Yoga Sutra 2.21 the essence of the Seen is to be for the purpose of him alone

Sūtra II.21

The essence of the Seen is to be for the purpose of him alone

Since the Seen has its being as an object for Puruṣa, whose nature is sight alone, the essence of the Seen is to be for the purposes of him alone. It means that this is its true being. Therefore it has come to exist at all only through the being of that other, and when the purposes of experience and release have been effected, it is not seen by Puruṣa.

Him refers back to the Seer, sight alone, pure, whose self is as has been described; for the purposes of him means for him, for his sake, for his purpose, for which it becomes the object of sight. The purposes are either as experience or as release. The essence of the Seen means the essence of pradhāna, what it is in itself.

(Opponent) But this work is supposed to be setting out the four-fold field; why this irrelevancy?

(Answer) The goal is absolute cessation of suffering, and that is relevant.

(Opponent) But how can this absolute cessation of suffering you talk of come about through ascertaining that the Seen is for the purposes of Puruṣa?

(Answer) If it is realized that the nature of the Seen is only for his purposes, then when that purpose comes to an end completely, the Seen has fulfilled its purpose, and the Seen will end completely because there is nothing for it to do; there would be no goal for any activity by it. When a thing has in fact been done, there is nothing to make a new duty of it. But if the Seen were essentially self-sufficient (svārtha), then from that self-sufficiency it would again and again go into operation, and there would never be absolute cessation. This is why it is shown that it is only for the sake of Puruṣa.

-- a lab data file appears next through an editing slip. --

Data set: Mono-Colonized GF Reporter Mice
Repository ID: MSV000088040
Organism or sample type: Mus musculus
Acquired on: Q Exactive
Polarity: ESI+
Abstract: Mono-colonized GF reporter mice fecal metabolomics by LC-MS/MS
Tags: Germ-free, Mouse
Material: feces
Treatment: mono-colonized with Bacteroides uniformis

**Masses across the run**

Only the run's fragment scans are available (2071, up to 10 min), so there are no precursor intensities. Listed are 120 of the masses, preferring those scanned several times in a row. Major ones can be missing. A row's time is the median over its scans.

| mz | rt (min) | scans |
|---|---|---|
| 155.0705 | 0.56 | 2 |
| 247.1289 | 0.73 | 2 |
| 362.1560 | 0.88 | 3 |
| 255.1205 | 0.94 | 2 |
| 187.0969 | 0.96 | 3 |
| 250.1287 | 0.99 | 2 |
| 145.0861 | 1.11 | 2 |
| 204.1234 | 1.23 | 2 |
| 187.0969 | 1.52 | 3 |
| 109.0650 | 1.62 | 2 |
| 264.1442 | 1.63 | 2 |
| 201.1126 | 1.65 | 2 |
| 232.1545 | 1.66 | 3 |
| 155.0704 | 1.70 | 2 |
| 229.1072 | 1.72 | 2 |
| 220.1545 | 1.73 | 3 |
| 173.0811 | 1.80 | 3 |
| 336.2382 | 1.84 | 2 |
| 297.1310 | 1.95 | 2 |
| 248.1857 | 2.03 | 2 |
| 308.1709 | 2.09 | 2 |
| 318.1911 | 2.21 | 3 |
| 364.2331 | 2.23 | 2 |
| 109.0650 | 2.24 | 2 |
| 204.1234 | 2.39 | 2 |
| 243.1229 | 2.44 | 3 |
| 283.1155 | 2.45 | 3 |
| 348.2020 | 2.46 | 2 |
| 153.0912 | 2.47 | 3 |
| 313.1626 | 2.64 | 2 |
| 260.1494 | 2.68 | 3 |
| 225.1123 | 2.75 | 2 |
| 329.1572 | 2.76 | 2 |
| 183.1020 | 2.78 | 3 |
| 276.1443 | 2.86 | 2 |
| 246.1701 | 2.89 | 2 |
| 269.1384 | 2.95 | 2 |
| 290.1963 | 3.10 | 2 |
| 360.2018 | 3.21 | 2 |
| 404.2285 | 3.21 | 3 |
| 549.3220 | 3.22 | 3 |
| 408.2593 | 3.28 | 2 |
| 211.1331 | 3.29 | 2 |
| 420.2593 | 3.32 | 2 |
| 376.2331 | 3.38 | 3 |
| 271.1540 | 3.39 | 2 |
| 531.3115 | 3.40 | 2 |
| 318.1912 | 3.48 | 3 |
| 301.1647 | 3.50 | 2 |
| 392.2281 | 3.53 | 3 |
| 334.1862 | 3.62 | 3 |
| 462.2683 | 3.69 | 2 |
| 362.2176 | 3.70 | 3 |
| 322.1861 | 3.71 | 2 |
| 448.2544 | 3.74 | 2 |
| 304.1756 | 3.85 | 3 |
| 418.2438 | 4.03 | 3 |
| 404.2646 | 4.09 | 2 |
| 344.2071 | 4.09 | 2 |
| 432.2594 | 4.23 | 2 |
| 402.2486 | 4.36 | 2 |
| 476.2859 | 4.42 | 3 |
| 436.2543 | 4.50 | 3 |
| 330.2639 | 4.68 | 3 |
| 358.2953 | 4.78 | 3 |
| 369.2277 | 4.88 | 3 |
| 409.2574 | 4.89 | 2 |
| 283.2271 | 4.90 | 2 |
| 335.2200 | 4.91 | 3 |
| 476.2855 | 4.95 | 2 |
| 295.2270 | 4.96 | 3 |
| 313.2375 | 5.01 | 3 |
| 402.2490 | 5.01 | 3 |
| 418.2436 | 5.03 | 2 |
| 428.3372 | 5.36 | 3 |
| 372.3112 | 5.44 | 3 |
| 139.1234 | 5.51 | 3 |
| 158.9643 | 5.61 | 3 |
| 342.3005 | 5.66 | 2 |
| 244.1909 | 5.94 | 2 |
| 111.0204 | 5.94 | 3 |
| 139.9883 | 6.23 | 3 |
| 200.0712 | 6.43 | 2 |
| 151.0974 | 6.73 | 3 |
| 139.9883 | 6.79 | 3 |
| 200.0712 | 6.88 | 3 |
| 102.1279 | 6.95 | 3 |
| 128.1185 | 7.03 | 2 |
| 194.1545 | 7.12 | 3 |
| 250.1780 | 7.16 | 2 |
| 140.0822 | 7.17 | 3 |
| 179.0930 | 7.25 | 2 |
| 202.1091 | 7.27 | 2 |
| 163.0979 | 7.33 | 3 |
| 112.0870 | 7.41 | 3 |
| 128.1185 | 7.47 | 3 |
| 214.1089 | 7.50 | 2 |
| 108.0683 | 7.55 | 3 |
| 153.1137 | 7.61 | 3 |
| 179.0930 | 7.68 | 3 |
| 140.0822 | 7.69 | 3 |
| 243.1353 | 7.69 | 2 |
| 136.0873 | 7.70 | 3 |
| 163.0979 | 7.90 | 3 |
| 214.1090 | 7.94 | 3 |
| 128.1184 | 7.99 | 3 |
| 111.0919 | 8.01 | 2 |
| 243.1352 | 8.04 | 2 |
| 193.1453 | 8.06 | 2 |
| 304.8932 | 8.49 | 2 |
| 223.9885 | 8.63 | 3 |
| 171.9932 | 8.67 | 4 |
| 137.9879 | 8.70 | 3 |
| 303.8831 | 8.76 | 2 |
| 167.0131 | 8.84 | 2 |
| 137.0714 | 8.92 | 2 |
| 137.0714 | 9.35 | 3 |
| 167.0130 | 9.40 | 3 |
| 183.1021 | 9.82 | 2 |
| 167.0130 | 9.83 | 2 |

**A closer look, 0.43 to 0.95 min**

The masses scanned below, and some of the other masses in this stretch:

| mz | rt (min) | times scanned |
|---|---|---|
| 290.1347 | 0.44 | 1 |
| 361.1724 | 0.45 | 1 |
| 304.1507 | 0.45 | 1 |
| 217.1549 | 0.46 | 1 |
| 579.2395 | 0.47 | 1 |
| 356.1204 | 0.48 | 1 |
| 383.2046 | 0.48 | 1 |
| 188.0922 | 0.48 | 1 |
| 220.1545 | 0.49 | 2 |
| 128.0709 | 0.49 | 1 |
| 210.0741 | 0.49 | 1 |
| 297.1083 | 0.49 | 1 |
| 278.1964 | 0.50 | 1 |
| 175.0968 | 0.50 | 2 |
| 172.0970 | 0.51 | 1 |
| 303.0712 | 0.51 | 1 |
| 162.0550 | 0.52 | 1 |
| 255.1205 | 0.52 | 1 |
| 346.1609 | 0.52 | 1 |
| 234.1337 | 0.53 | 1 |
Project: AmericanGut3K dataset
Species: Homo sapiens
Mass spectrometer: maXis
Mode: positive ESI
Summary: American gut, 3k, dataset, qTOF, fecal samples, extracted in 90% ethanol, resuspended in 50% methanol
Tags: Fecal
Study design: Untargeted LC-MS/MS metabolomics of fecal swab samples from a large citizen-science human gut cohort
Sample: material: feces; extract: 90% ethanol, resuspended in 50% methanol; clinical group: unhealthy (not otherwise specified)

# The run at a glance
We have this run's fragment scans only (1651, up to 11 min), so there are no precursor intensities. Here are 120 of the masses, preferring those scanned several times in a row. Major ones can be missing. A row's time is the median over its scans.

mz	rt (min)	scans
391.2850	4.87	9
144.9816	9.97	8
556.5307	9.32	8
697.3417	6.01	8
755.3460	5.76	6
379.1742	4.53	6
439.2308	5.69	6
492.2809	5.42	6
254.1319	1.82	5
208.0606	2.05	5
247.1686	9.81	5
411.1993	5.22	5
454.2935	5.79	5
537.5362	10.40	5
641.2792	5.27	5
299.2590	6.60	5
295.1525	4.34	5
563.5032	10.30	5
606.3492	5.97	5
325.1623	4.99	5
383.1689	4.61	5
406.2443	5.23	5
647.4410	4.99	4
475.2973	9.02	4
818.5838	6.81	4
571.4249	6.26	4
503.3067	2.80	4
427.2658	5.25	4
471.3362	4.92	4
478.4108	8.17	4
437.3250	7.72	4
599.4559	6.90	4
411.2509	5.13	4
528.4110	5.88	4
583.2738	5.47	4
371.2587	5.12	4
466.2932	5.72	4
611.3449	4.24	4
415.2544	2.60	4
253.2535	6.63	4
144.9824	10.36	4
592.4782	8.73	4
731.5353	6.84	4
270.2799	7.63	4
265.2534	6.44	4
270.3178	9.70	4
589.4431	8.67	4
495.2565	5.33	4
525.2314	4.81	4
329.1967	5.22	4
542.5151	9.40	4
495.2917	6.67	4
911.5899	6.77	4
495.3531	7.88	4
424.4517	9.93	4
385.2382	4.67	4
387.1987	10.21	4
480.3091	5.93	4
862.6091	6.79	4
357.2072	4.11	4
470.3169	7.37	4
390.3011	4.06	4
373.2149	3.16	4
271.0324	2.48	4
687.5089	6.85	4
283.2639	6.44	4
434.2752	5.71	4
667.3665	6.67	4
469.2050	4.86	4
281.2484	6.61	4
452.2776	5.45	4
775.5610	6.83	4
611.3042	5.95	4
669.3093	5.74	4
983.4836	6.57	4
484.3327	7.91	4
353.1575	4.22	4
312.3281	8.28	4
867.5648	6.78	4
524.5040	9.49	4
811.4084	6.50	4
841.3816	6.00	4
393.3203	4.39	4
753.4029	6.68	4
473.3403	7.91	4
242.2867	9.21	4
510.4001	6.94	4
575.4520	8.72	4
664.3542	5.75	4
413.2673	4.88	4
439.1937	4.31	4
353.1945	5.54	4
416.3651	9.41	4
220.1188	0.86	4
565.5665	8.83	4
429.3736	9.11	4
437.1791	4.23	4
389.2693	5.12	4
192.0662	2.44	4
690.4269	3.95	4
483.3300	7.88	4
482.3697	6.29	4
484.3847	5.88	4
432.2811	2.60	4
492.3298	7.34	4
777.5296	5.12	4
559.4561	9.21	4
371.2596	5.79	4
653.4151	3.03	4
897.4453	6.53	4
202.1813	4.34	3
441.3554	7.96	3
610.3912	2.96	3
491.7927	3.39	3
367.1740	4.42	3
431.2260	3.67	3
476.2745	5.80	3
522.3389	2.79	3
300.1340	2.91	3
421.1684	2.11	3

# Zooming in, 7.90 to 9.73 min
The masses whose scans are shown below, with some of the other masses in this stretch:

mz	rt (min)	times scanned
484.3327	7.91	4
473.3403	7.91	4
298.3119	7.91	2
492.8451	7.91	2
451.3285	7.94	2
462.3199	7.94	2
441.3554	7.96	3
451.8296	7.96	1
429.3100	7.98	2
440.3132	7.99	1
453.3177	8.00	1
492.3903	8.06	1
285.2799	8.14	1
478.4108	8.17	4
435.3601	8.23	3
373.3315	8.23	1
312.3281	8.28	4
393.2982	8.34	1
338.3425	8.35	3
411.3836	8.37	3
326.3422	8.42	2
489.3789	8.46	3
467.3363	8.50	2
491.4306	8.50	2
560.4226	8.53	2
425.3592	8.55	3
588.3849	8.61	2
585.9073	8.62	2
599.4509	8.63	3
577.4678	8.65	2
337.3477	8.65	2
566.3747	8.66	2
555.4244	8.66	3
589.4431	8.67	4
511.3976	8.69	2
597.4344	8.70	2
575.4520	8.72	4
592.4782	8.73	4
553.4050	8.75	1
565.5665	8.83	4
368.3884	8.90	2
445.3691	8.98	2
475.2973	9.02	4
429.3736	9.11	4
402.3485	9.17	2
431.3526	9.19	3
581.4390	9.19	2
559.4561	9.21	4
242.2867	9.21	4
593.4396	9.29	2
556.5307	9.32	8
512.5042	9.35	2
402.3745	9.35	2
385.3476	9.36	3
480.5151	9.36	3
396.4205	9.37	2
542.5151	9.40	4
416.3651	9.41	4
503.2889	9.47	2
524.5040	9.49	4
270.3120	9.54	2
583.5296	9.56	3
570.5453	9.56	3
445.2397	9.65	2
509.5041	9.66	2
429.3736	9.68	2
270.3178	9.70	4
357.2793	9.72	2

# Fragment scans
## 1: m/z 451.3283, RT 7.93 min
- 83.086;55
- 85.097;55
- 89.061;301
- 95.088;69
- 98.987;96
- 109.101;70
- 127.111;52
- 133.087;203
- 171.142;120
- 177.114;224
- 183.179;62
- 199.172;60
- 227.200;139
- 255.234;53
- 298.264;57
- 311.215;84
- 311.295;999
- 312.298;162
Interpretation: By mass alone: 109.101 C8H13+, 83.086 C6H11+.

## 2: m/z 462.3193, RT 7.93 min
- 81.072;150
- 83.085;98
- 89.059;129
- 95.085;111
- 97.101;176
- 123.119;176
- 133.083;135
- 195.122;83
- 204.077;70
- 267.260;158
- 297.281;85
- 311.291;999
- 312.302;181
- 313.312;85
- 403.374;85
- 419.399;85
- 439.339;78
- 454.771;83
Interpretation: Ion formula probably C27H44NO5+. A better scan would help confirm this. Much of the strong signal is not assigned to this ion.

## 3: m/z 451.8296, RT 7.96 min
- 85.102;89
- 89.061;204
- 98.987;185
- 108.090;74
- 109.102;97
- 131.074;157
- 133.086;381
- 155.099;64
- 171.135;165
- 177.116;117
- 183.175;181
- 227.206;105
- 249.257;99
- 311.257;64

The essence of the Seen is, that it is not self-sufficient, because the Seen is by definition something experienced, like a dish of rice, and because it is unconscious, and because it is something which collaborates (with body, senses and object). So he says, Since the Seen has its being as an object for Puruṣa, whose nature is sight alone. The word iti means ‘since’. The essence of the Seen is to be for the purposes of him alone. It means that this is its true being. The raison d’être of pradhāna is only for the purposes of Puruṣa because it is in the position of object of sight, like a dish of rice.

Now he brings out what the sūtra intends to say: Therefore because it is limited to being for the purpose of Puruṣa it has come to exist at all as taking on the form of borrowed consciousness by the nature of the other. When the purposes of experience and release have been effected, it is not seen by Puruṣa, there being nothing to be effected apart from experience and release.

Losing its character, it comes to an end. Yet it does not end. How so?

 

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